April 29, 2017 / 1:01 AM / 3 months ago

Springsteen recounts struggle to live outside bliss of rock songs

2 Min Read

Recording artist Bruce Springsteen performs during a campaign event for U.S. Democratic presidential nominee Hillary Clinton in Philadelphia, Pennsylvania, U.S. November 7, 2016.Carlos Barria

NEW YORK (Reuters) - Bruce Springsteen talked on Friday about his struggle to live in the real world rather than inside the lyrical songs he has composed over his 40-year career.

The "Born to Run" musician, who revealed in a 2016 memoir that he had struggled with depression, called rock songs "three minutes of bliss and life compressed."

He told a Tribeca Film Festival audience during a conversation about his career that he had sometimes seen his music "as a life preserver and as a safe space - you think you can live there."

But Springsteen, 67, said that no artist could live only within his art.

Musician Bruce Springsteen walks to his seat before a ceremony awarding the Presidential Medal of Freedom to various receipients in the East Room of the White House in Washington, U.S., November 22, 2016.Carlos Barria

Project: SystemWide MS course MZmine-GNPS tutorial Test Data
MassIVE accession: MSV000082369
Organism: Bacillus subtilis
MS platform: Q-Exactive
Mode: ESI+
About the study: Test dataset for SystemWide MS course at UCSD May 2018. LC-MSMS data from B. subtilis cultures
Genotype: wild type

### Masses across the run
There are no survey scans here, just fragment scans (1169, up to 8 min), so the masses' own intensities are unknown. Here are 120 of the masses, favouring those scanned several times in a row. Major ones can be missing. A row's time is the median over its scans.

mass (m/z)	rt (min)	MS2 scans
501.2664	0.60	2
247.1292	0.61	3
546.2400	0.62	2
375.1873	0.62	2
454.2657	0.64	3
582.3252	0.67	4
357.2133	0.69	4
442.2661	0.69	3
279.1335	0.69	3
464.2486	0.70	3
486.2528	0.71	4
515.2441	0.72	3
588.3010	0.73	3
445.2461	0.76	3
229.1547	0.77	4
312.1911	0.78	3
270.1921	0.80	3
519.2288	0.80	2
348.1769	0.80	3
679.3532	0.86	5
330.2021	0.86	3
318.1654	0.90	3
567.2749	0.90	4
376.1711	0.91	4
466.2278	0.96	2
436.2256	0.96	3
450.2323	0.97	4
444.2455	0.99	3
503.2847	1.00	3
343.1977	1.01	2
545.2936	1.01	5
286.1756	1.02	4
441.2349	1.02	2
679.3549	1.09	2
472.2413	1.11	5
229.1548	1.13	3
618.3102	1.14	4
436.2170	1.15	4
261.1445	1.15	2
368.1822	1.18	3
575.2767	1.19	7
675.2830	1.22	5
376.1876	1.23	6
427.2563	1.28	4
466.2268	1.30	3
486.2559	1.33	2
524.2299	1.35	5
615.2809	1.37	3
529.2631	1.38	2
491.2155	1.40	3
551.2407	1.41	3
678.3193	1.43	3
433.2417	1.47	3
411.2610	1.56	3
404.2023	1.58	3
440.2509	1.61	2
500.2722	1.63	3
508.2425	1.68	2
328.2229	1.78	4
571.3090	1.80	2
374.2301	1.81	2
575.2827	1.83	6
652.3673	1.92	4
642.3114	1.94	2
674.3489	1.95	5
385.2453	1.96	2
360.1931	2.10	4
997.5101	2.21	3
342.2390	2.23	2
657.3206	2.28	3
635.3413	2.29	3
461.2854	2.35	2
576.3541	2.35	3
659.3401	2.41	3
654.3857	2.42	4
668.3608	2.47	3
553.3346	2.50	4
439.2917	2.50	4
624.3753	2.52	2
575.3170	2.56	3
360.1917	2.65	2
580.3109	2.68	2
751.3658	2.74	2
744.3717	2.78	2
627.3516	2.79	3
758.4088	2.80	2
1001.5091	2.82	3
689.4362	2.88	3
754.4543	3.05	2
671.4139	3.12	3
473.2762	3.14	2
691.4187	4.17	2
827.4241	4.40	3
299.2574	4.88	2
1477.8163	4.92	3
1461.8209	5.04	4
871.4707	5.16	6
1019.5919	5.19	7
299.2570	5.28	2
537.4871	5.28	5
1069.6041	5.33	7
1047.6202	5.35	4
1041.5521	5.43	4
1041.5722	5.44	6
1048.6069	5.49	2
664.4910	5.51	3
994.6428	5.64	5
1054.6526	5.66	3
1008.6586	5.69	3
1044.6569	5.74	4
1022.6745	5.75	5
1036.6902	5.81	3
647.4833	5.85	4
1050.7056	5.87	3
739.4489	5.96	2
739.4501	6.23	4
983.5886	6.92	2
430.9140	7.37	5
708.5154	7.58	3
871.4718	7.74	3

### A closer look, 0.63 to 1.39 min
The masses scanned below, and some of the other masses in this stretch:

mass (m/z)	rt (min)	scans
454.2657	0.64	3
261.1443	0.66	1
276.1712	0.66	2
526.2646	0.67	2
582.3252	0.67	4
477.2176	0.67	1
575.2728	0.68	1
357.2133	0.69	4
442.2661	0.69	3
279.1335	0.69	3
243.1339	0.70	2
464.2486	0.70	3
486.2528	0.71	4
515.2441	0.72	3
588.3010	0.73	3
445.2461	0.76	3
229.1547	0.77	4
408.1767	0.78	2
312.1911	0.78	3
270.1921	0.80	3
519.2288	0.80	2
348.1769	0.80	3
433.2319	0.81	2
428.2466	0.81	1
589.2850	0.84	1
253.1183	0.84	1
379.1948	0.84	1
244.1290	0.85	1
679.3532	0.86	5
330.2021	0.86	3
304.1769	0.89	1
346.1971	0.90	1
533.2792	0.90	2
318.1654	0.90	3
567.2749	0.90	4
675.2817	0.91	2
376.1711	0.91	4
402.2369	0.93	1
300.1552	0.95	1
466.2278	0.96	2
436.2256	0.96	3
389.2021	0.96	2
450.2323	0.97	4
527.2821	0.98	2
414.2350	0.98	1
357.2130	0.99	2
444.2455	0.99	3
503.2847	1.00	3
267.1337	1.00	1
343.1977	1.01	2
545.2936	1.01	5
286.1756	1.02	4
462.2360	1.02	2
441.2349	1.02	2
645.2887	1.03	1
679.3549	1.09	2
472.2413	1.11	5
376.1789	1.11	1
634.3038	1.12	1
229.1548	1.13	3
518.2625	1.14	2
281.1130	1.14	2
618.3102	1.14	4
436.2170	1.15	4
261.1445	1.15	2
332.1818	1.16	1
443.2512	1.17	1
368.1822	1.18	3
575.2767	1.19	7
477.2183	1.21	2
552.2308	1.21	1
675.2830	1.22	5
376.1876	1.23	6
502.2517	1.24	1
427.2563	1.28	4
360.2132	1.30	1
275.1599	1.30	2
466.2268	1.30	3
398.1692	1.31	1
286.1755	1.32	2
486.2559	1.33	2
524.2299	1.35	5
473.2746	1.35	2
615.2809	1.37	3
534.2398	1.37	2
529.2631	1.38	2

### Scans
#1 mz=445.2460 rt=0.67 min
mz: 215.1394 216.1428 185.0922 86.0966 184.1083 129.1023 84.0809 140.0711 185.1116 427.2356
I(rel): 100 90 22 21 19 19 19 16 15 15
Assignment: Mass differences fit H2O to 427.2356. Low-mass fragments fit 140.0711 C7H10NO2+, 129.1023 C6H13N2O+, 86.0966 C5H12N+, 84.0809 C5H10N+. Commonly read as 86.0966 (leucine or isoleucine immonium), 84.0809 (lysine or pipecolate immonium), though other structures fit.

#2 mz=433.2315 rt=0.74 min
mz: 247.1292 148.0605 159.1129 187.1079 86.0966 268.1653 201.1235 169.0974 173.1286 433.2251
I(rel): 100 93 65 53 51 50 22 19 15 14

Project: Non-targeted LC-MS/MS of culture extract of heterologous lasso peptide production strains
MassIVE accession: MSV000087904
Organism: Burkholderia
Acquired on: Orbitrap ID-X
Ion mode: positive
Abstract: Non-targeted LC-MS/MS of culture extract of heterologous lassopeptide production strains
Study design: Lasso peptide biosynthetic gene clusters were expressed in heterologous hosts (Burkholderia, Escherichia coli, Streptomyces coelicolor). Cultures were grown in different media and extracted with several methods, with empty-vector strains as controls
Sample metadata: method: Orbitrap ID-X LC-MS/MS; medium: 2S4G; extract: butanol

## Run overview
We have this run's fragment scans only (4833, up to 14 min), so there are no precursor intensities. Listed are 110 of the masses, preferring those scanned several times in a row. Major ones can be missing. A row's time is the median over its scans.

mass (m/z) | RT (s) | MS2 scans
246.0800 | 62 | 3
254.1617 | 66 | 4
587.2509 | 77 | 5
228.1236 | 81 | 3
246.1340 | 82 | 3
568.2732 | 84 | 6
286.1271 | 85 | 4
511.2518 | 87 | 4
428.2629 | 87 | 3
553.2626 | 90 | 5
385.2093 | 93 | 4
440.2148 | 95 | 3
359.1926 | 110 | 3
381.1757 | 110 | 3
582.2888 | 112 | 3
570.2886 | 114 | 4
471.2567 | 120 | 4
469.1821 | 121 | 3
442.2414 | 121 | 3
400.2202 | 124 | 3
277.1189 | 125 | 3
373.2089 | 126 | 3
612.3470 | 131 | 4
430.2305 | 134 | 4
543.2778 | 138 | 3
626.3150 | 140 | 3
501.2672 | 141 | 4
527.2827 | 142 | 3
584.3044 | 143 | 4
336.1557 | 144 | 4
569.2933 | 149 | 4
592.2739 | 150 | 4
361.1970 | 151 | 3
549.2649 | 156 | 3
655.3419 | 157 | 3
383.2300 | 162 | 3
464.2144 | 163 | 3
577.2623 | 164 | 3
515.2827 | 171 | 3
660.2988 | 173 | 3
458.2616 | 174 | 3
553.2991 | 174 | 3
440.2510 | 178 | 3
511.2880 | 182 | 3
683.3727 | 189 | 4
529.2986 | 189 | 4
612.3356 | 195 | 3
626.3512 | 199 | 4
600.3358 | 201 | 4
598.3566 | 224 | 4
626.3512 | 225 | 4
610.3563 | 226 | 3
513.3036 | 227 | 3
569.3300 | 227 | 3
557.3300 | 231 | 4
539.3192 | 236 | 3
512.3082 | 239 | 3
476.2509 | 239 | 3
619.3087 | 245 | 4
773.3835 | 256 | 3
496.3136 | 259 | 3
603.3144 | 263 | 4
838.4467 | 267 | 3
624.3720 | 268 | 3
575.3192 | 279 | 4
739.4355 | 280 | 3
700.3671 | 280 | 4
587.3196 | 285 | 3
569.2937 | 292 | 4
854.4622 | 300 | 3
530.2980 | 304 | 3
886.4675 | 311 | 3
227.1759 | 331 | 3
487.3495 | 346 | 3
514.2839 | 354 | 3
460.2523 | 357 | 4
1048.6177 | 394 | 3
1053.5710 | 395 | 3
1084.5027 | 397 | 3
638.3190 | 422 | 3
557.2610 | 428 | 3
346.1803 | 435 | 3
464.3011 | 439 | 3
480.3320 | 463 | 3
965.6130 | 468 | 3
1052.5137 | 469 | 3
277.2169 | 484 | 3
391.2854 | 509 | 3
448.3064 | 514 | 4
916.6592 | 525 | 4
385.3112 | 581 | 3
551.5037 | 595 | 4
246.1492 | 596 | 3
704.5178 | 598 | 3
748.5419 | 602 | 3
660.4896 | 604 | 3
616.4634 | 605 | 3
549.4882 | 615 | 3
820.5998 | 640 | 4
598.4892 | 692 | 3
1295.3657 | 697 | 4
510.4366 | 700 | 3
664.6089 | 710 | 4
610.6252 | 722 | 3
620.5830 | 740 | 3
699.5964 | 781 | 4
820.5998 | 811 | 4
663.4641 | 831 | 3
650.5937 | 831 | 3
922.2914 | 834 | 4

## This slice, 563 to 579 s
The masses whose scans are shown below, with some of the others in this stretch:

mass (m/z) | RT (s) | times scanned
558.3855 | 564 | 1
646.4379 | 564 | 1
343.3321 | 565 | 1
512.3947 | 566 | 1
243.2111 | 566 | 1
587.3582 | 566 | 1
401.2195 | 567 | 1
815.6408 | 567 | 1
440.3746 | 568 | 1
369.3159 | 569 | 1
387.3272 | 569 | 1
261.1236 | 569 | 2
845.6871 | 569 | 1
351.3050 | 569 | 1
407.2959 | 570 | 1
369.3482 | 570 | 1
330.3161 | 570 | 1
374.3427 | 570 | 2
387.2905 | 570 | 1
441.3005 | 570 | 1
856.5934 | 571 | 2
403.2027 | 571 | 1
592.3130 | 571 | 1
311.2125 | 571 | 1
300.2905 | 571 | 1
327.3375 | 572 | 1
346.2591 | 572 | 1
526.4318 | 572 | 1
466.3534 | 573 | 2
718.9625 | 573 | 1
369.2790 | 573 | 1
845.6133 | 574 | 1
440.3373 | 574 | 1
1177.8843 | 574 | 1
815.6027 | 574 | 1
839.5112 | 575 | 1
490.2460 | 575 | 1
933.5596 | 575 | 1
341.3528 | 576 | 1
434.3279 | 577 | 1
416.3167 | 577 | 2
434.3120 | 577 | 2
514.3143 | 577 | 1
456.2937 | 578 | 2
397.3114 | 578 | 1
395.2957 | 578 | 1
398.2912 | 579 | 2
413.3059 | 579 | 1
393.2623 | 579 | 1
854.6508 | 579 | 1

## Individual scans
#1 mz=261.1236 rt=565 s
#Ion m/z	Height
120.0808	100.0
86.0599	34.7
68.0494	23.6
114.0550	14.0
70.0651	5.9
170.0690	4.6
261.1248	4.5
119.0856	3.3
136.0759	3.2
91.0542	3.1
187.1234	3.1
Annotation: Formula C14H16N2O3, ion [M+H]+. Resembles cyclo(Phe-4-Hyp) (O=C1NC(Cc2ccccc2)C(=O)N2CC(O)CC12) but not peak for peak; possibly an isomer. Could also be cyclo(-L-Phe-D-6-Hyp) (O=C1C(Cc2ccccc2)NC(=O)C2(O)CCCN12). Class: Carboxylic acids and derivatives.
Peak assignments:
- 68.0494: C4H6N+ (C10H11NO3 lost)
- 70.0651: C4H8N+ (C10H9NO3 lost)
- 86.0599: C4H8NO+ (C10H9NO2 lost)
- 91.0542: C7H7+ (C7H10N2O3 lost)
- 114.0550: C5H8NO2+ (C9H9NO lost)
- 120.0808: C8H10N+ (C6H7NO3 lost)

"At the end of the day it's just your job and just your work and life awaits you outside of those things. ... So that took me a long time to learn that lesson - thanks Patti- and it was a tremendous struggle for me," he added, referring to his wife of 25 years, Patti Scialfa.

Springsteen spoke of his early days in music in New Jersey, buying his first guitar at age 15, and being a "stone-cold draft dodger" during the Vietnam War - a period that informed much of his writing, including one of his best known but most misunderstood songs, "Born in the U.S.A."

Springsteen said he had come to terms with people misinterpreting the 1984 song as patriotic. It was played, without his permission, during Donald Trump's rallies during the 2016 U.S. presidential election.

In rock songs, he said, "People hear the music, the beat, then they hear the chorus, and if they have the time or the inclination, maybe they get into some of the verses.

"That's the way the political rock and roll ball bounces. It's one of those things," Springsteen said.

Reporting by Jill Serjeant; Editing by Leslie Adler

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